Mountain Colors, though? Perfection.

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Kai-Mei is a joy to knit, especially if you are a big sock-knitting nerd, like me. It has a wonderful little lace flower-heart-type motif that is not only asymmetrically placed, but also runs across the top of the sock diagonally due to a lovely bit of increasing and decreasing engineering ingenuity.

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I know that it doesn’t sound like much in words, but a whole bunch of knitters just thought that sounded totally awesome.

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This type of gusset decreasing results in a relatively normal-looking ribbed sock on one side…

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…and totally bad-ass diagonal lace on the other.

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Here’s Cookie A., stating it much more succinctly and poetically:

Shifting the gusset decreases to one side of the lace panel causes it to angle across the top of the foot, demonstrating that the path taken need not be traditional.

How do you not immediately mark that with a post-it with an exclamation mark on it and pledge your most precious skein of sock yarn to it? You are just compelled.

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This pattern is not without its tricky bits, though. Firstly, there is a whole lot of 3×3 ribbing that you have to get yourself through before you get to the exciting part.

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The heels are fairly standard as well, and you are so excited to do this diagonal lace thing that you just fly through it.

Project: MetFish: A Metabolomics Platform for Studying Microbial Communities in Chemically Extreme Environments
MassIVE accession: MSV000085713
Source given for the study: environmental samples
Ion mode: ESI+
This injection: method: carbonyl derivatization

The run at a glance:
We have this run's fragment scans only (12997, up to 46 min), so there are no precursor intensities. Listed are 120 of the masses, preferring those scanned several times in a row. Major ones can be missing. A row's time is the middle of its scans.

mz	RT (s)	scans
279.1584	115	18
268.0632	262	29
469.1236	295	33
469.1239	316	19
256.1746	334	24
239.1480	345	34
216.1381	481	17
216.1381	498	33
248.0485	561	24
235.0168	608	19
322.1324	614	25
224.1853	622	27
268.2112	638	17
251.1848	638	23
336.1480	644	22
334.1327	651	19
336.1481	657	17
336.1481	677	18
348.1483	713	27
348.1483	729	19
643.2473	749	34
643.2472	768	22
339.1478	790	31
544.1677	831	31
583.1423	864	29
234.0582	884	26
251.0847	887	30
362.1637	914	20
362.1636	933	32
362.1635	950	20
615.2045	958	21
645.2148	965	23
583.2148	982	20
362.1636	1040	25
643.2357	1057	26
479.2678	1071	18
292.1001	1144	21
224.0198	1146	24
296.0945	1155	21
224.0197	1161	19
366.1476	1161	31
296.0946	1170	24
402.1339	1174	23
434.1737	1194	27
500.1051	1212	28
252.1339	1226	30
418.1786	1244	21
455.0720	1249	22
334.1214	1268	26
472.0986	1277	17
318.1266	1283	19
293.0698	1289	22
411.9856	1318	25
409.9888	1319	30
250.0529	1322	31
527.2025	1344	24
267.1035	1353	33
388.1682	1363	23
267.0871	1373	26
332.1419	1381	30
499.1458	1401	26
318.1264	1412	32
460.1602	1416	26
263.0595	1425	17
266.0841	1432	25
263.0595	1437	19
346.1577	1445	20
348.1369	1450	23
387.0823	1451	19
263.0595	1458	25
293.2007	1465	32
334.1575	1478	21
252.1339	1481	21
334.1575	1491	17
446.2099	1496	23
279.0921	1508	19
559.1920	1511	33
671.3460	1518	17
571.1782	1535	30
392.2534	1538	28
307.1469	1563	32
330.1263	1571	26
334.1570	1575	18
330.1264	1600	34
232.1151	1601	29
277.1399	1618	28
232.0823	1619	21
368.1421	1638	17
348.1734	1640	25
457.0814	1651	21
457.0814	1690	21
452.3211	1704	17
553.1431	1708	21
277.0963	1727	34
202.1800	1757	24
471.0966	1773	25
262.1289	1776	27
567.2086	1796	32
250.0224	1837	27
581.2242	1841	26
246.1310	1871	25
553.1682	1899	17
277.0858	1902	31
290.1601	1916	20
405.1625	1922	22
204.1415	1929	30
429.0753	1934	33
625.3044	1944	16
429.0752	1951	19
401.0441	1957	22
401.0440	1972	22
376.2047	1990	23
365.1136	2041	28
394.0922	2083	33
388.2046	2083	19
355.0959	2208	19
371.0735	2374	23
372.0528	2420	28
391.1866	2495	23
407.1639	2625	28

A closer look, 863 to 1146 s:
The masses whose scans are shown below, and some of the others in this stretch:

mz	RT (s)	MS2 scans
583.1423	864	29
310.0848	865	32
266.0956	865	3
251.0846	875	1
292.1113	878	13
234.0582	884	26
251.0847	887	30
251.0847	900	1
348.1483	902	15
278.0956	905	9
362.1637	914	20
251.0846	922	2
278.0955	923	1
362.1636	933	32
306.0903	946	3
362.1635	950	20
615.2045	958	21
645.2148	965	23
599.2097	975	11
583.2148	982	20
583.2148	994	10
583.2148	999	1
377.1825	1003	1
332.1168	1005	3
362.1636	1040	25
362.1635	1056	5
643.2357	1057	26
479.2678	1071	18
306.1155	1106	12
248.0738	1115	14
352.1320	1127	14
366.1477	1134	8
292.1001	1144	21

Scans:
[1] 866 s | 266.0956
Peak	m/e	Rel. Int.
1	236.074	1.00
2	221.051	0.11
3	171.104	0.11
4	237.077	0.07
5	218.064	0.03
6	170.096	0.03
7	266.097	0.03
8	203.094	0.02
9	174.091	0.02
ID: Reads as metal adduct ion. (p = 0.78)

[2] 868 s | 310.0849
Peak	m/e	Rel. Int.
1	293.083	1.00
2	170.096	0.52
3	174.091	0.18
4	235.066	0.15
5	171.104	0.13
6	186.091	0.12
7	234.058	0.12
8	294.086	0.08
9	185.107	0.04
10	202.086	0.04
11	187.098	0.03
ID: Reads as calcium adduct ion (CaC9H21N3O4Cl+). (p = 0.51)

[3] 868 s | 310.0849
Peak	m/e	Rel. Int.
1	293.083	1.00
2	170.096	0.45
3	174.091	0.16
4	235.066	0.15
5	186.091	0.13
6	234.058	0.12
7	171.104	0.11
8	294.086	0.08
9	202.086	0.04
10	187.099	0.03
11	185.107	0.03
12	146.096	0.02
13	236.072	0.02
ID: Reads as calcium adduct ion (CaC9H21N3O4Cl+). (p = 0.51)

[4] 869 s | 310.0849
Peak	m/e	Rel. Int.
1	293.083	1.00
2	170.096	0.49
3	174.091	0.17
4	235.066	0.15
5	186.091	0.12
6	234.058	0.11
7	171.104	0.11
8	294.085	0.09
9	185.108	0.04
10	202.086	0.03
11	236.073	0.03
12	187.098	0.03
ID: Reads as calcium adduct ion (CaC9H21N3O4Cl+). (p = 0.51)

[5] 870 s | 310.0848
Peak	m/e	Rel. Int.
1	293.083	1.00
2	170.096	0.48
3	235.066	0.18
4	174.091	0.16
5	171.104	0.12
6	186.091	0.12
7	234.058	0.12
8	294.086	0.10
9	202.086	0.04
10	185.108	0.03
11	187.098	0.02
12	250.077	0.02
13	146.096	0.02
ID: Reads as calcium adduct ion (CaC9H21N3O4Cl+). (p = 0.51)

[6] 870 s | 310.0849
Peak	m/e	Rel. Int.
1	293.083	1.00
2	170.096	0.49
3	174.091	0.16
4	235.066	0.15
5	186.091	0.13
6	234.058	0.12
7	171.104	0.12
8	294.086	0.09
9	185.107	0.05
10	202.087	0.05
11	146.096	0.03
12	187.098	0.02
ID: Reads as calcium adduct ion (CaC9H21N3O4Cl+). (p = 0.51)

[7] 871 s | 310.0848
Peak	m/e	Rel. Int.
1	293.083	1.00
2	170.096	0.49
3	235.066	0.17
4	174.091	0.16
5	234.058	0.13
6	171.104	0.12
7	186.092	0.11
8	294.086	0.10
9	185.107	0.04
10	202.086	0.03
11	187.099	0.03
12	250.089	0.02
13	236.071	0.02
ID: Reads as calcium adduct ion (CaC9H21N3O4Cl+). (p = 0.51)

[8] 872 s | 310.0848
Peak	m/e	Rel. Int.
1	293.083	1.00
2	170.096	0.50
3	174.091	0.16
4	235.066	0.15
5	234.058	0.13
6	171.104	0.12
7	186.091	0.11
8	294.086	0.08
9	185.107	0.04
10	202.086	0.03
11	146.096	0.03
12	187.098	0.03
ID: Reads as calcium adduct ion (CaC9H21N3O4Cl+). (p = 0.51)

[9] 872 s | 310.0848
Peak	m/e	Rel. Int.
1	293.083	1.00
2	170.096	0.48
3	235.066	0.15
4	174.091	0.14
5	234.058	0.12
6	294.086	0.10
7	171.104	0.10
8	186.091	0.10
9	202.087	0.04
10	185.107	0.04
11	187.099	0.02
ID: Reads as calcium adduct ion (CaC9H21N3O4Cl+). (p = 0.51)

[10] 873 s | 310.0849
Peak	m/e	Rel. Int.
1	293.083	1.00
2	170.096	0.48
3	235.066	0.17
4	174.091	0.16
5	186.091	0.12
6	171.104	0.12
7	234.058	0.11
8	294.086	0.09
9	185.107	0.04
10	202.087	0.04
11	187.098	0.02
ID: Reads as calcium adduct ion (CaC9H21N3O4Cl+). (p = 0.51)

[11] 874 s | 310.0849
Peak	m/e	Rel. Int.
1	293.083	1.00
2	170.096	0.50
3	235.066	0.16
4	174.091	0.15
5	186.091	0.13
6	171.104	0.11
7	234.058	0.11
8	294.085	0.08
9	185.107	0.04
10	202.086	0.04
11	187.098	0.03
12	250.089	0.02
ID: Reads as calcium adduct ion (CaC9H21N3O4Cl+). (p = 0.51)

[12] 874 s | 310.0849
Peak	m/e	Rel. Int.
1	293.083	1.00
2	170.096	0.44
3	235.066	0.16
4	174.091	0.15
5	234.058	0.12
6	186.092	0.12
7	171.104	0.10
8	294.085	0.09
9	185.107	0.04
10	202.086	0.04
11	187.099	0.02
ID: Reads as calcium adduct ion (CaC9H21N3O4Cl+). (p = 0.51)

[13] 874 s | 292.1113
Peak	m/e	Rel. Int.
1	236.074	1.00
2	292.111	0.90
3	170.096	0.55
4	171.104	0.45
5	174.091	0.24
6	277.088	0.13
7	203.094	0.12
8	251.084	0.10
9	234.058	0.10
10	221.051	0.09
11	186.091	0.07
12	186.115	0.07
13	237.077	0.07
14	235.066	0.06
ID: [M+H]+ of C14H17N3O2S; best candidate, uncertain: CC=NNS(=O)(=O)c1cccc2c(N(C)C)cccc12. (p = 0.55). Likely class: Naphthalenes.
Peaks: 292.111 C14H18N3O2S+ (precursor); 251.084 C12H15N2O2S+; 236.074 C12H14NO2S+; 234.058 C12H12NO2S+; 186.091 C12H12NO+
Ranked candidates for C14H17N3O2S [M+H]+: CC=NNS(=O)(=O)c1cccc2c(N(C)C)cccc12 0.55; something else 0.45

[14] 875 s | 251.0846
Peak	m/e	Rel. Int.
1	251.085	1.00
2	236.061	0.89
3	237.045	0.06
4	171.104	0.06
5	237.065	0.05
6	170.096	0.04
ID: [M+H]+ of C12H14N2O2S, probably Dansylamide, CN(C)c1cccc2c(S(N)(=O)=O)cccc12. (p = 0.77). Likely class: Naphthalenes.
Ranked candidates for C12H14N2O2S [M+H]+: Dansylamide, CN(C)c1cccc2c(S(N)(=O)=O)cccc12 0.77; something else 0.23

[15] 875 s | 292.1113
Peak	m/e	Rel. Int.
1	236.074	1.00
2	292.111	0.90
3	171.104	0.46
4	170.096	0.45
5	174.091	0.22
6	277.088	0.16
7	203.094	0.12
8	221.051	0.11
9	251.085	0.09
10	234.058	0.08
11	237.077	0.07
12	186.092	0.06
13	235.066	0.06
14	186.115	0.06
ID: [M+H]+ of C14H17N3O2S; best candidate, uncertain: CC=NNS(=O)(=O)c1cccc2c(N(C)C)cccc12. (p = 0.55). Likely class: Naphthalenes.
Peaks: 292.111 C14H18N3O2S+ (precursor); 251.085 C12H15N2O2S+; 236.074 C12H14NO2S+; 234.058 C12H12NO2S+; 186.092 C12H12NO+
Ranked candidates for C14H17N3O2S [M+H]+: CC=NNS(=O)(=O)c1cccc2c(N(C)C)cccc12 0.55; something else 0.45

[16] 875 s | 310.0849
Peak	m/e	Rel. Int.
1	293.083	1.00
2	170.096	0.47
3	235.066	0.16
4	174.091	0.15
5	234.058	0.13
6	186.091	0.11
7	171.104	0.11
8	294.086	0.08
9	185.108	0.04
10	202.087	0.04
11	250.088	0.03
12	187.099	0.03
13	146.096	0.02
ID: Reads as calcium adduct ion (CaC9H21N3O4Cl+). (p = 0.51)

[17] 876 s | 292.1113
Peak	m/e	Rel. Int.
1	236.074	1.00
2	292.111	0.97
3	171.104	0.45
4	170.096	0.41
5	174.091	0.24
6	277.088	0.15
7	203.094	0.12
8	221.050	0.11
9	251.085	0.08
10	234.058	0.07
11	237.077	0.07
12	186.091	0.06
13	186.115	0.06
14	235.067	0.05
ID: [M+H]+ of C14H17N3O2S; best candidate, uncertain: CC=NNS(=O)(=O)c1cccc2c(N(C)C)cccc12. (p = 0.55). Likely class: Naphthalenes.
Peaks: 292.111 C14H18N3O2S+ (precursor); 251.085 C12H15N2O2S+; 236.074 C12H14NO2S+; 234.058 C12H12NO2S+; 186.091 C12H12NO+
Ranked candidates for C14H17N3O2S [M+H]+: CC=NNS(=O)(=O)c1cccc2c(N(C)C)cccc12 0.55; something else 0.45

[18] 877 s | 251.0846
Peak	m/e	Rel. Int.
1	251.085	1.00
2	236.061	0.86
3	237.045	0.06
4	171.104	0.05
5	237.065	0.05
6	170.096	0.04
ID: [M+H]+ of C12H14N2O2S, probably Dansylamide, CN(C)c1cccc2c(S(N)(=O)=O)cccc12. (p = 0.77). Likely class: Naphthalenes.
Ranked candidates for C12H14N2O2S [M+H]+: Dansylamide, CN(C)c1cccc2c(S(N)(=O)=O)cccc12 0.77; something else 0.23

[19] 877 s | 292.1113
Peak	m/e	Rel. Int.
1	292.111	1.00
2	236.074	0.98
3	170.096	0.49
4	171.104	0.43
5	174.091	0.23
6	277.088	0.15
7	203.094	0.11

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And while you are knitting that awesome diagonal lace, you run up against a configuration like this. You have one needle with the standard amount of stitches, one with only a few that are consistently dwindling away, and one with a whole boatload that are getting difficult to navigate. If you’re doing the right sock, add in a stitch marker there, just to make things more interesting. It becomes like a weird little balancing act, trying to knit all of the stitches properly and follow the pattern while also avoiding dropping all of the stitches accidentally off of the tiny needle (which may have happened once when I decided to slide my stitches to the end of the needle with a little too much gusto) and piercing yourself in the hand with all of that extra needle that is sticking out at all sorts of odd angles. It’s very porcupine-y.

Why not just rearrange stitches, you ask? Well, the spaces between your needles are acting as your stitch markers, letting you know when you transition between thematic elements, so unless you want to add in several more stitch markers (you don’t), you suck it up and carry on to your triumphant end.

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One of the more entertaining parts of this process was blocking the socks once they were finished. As already established, this yarn is super dark. So dark that it looks like a different color in every single picture, I know. (The most accurate ones are probably the first one up top, and the one of the skein by itself. Everything else is a mishmash of electric blue and magenta.) It takes a lot of dye to make sock yarn that saturated.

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Meaning that my sink, which is already kind of a strange shade of pink, was looking pretty festive after the socks came out. Funnily enough, even though they left behind hot pink water, there was not a single mark on the towel that they were left on to dry. Must have some kind of magic, those Mountain Colors people.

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These socks, after their brief photoshoot and moment in the spotlight, are being sent along to a lady who really loves her purple, and I do not think she will be disappointed.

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I feel similarly after knitting these socks as I do after every knitting project that I would call “challenging” or one that introduces me to a new technique or construction method. I get so excited to knit them that I fly through them and sacrifice important things like vacuuming my house regularly in order to complete them. And then after that…I’m a little sad. I wish that I had gone a little bit slower and let them last a little longer, much like when reading the last chapter of a great book, you simultaneously need to know what happens next, but also are painfully aware that the end is coming.

Maybe that just means that I need to knit another pair.